Haiti‘s Aristide Agrees to Meet Opposition
Sun January 25, 2004 07:42 PM ET

By Amy Bracken

PORT-AU-PRINCE, Haiti (Reuters) – Responding to peace-making efforts from Caribbean leaders, President Jean-Bertrand Aristide on Sunday agreed to meet with Haiti‘s opposition to try to ease an increasingly violent standoff.

But it was unclear whether his foes — a disparate coalition of businessmen, church and civic groups, political opponents and students — would also agree to the meeting being brokered by the Caribbean Community regional bloc.

The potential encounter in Kingston, Jamaica, would take place “some time in the very near future,” said Bahamas Prime Minister Perry Christie, representing CARICOM.

Christie was in Haiti for talks with Aristide after the Caribbean group met the president’s opponents in the Bahamas to try and halt the further descent of the poorest nation of the Americas into confrontation and bloodshed.

Aristide, who recently called for new elections within six months, said at a news conference on Sunday that he accepted CARICOM’s invitation to the talks in Jamaica.

“I will be with you in Kingston, Jamaica, (where I hope) all of my brothers and sisters of the opposition, civil society and Lavalas (ruling party) will work toward a solution because that solution is indispensable to the future of Haiti,” he said.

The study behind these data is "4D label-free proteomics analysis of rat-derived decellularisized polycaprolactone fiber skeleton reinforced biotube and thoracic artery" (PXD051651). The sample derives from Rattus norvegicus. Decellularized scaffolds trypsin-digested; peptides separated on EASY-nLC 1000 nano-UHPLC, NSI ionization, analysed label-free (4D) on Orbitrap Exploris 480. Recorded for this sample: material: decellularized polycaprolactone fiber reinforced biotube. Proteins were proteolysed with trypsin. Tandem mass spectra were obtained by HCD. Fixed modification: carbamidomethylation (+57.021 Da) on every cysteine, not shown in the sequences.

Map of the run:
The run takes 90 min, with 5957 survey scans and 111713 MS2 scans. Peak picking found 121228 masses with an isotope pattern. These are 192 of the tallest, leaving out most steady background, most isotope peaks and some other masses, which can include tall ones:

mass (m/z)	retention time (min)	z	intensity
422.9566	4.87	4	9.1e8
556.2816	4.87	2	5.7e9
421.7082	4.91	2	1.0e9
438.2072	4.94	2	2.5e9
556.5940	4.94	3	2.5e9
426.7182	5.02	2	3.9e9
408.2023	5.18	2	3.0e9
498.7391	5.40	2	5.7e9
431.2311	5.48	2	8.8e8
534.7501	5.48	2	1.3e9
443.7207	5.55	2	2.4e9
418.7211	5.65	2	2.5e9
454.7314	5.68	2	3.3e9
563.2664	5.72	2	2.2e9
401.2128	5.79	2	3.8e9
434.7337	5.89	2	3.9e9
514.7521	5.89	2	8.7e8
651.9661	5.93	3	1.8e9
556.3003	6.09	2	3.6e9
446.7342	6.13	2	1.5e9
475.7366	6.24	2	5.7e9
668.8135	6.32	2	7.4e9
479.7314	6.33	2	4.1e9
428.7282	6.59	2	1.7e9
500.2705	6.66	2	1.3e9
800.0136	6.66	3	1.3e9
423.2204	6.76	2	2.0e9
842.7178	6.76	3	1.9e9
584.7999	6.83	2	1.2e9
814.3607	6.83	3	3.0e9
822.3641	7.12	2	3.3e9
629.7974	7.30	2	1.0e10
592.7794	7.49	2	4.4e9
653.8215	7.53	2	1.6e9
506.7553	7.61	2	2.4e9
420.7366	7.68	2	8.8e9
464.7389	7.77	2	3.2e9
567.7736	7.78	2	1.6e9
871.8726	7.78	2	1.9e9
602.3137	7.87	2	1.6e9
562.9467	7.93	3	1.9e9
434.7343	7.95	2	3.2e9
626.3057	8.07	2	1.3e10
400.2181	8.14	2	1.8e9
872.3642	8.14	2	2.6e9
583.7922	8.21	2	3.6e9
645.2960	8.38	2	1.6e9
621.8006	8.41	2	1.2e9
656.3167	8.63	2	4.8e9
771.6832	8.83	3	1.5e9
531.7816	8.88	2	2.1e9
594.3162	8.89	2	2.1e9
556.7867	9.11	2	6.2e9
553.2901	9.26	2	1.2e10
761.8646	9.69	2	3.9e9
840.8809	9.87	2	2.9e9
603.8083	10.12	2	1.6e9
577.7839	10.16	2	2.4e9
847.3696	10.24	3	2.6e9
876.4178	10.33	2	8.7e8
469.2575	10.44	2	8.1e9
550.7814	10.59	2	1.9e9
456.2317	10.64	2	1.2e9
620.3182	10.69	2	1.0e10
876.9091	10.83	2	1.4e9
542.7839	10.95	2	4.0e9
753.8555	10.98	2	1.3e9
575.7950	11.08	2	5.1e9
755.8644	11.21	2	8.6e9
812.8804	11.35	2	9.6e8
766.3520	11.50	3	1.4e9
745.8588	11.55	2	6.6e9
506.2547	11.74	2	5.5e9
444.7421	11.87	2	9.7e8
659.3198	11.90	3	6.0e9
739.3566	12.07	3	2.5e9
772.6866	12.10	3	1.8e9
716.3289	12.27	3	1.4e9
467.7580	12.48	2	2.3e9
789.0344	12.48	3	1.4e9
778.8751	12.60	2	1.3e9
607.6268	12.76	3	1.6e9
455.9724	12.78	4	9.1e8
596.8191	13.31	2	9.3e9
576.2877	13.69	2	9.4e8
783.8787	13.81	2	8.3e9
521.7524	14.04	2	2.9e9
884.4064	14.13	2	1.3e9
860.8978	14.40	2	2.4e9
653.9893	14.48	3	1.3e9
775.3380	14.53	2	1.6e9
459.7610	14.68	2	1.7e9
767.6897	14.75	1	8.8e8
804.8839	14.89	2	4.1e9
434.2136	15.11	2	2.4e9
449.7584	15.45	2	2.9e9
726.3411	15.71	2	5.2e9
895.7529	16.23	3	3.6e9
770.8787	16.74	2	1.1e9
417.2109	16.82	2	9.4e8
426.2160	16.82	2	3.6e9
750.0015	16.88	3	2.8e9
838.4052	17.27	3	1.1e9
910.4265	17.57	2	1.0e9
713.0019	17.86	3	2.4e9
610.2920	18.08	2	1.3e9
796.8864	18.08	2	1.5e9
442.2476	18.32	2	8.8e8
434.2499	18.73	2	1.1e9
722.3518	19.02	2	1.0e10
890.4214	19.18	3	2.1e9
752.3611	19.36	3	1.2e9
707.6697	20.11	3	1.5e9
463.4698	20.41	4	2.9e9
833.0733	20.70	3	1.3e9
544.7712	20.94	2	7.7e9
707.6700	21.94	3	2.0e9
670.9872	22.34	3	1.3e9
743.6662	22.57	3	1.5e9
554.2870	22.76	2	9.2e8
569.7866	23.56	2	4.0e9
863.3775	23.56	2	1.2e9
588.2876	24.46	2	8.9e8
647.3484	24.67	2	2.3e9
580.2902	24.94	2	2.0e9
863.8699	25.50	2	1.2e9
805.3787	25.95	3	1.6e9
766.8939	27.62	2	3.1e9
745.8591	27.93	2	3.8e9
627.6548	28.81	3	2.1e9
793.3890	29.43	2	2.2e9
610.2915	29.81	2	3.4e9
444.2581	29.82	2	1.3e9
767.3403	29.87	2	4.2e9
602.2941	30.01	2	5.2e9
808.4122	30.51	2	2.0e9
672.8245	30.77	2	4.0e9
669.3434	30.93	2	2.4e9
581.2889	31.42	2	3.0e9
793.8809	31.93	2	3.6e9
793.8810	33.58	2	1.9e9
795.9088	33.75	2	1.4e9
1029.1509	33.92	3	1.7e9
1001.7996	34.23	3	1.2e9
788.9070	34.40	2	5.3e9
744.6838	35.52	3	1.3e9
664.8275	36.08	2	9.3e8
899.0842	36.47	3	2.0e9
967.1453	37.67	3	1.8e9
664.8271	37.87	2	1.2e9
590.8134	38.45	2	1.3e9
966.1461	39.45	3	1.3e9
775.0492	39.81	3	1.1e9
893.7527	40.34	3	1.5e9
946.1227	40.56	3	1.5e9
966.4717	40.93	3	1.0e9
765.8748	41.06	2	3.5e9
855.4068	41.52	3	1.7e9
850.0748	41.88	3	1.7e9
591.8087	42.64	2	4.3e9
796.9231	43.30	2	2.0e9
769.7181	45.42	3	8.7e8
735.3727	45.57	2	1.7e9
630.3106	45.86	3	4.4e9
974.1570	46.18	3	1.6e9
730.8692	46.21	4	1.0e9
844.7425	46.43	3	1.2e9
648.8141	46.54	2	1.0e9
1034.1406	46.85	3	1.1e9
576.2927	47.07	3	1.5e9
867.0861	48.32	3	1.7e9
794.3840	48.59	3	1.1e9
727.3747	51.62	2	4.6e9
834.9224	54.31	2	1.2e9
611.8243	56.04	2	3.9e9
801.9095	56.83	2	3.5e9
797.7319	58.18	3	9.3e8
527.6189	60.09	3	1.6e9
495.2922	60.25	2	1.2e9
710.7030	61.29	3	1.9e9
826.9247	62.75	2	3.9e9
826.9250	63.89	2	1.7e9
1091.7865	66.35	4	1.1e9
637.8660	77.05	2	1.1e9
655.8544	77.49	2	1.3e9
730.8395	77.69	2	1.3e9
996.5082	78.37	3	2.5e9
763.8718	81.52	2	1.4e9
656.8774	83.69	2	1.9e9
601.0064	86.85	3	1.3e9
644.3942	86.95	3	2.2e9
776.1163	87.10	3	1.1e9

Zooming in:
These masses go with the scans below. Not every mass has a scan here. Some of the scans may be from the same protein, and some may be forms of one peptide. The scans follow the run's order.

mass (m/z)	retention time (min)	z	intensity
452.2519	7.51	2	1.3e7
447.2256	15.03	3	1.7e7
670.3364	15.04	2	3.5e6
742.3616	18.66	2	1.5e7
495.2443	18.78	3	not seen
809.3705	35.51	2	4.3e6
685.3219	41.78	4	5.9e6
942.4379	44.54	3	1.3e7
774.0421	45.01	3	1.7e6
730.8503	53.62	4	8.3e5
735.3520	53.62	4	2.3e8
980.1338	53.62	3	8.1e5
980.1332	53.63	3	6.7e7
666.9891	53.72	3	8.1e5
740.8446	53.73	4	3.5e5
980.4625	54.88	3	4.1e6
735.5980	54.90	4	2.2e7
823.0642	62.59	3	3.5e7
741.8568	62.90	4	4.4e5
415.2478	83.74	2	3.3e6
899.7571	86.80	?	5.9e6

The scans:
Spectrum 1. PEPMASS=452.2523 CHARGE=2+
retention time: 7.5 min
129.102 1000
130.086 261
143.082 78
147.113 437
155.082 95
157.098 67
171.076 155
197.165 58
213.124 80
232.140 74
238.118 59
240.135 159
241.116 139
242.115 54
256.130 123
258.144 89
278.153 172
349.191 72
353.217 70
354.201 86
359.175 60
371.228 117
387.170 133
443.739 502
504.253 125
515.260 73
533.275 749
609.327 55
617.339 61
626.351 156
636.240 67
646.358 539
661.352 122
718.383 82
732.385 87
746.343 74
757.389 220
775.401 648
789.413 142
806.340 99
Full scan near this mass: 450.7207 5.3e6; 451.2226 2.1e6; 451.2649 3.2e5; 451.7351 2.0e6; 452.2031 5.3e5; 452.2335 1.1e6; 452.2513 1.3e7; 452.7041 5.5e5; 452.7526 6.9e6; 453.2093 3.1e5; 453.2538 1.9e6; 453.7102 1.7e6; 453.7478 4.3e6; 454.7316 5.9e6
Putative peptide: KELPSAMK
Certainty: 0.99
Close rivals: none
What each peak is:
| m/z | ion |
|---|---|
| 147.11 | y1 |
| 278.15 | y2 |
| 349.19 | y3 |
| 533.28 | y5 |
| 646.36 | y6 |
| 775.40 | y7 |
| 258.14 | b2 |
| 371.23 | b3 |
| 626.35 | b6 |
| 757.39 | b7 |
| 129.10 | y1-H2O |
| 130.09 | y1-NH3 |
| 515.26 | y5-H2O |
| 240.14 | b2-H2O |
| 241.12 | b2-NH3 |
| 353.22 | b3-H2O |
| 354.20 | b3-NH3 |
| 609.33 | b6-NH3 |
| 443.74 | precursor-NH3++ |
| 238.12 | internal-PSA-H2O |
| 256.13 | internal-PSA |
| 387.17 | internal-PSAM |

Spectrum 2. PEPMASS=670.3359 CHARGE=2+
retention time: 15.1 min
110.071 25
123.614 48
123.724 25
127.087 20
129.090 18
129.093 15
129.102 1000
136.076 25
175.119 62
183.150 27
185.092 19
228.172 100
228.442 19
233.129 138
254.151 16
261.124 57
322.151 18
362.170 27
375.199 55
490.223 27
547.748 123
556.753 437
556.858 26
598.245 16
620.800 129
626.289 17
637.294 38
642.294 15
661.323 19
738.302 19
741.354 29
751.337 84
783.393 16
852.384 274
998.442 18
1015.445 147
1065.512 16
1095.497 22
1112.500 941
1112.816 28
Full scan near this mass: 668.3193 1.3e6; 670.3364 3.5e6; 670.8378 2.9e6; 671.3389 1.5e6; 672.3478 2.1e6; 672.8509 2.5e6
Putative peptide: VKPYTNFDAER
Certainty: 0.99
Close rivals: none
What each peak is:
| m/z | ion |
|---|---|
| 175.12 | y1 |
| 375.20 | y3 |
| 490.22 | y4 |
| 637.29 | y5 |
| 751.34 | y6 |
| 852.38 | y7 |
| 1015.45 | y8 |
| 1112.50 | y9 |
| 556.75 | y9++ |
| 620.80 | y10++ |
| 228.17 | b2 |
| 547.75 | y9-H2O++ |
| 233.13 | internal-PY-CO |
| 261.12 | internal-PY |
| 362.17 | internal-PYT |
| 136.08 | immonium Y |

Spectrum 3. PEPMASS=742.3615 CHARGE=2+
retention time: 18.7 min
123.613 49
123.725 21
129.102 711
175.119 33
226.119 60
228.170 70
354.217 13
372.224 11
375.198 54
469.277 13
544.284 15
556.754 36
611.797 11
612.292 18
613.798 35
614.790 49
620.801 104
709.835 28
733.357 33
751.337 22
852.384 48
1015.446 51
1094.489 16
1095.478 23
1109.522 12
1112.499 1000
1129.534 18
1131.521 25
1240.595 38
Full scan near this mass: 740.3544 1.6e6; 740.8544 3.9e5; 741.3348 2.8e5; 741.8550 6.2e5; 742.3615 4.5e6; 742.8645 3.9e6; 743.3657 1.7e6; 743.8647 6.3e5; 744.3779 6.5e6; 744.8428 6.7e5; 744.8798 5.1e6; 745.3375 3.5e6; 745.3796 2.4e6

Dozens have died in clashes between protesters who have been taking to the streets in increasing numbers and armed Aristide supporters. Both sides blame each other for the violence, but most attacks appear to be carried out by backers of the president.

A former Roman Catholic priest, Aristide became Haiti‘s first democratically elected leader. A coup, U.S. invasion and re-election later, his popularity has waned amid allegations of corruption and political thuggery.

The crux of the standoff with the opposition is a disputed parliamentary election in 2000, the year of Aristide’s re-election. The impasse has prevented a new ballot from taking place and the terms of most Haitian legislators expired this month, immobilizing parliament.

The opposition, which has rejected Aristide’s call for new elections because it said conditions did not exist for a free and fair vote, did not immediately respond to the talks proposal.

At the meeting last week with opposition leaders in the Bahamas, CARICOM presented a proposal in which it called on the Haitian government to disarm gangs and allow free and safe demonstrations.

Members of the opposition broadly mistrust the Caribbean group, but many came away from the Bahamas meeting feeling that it had become an ally.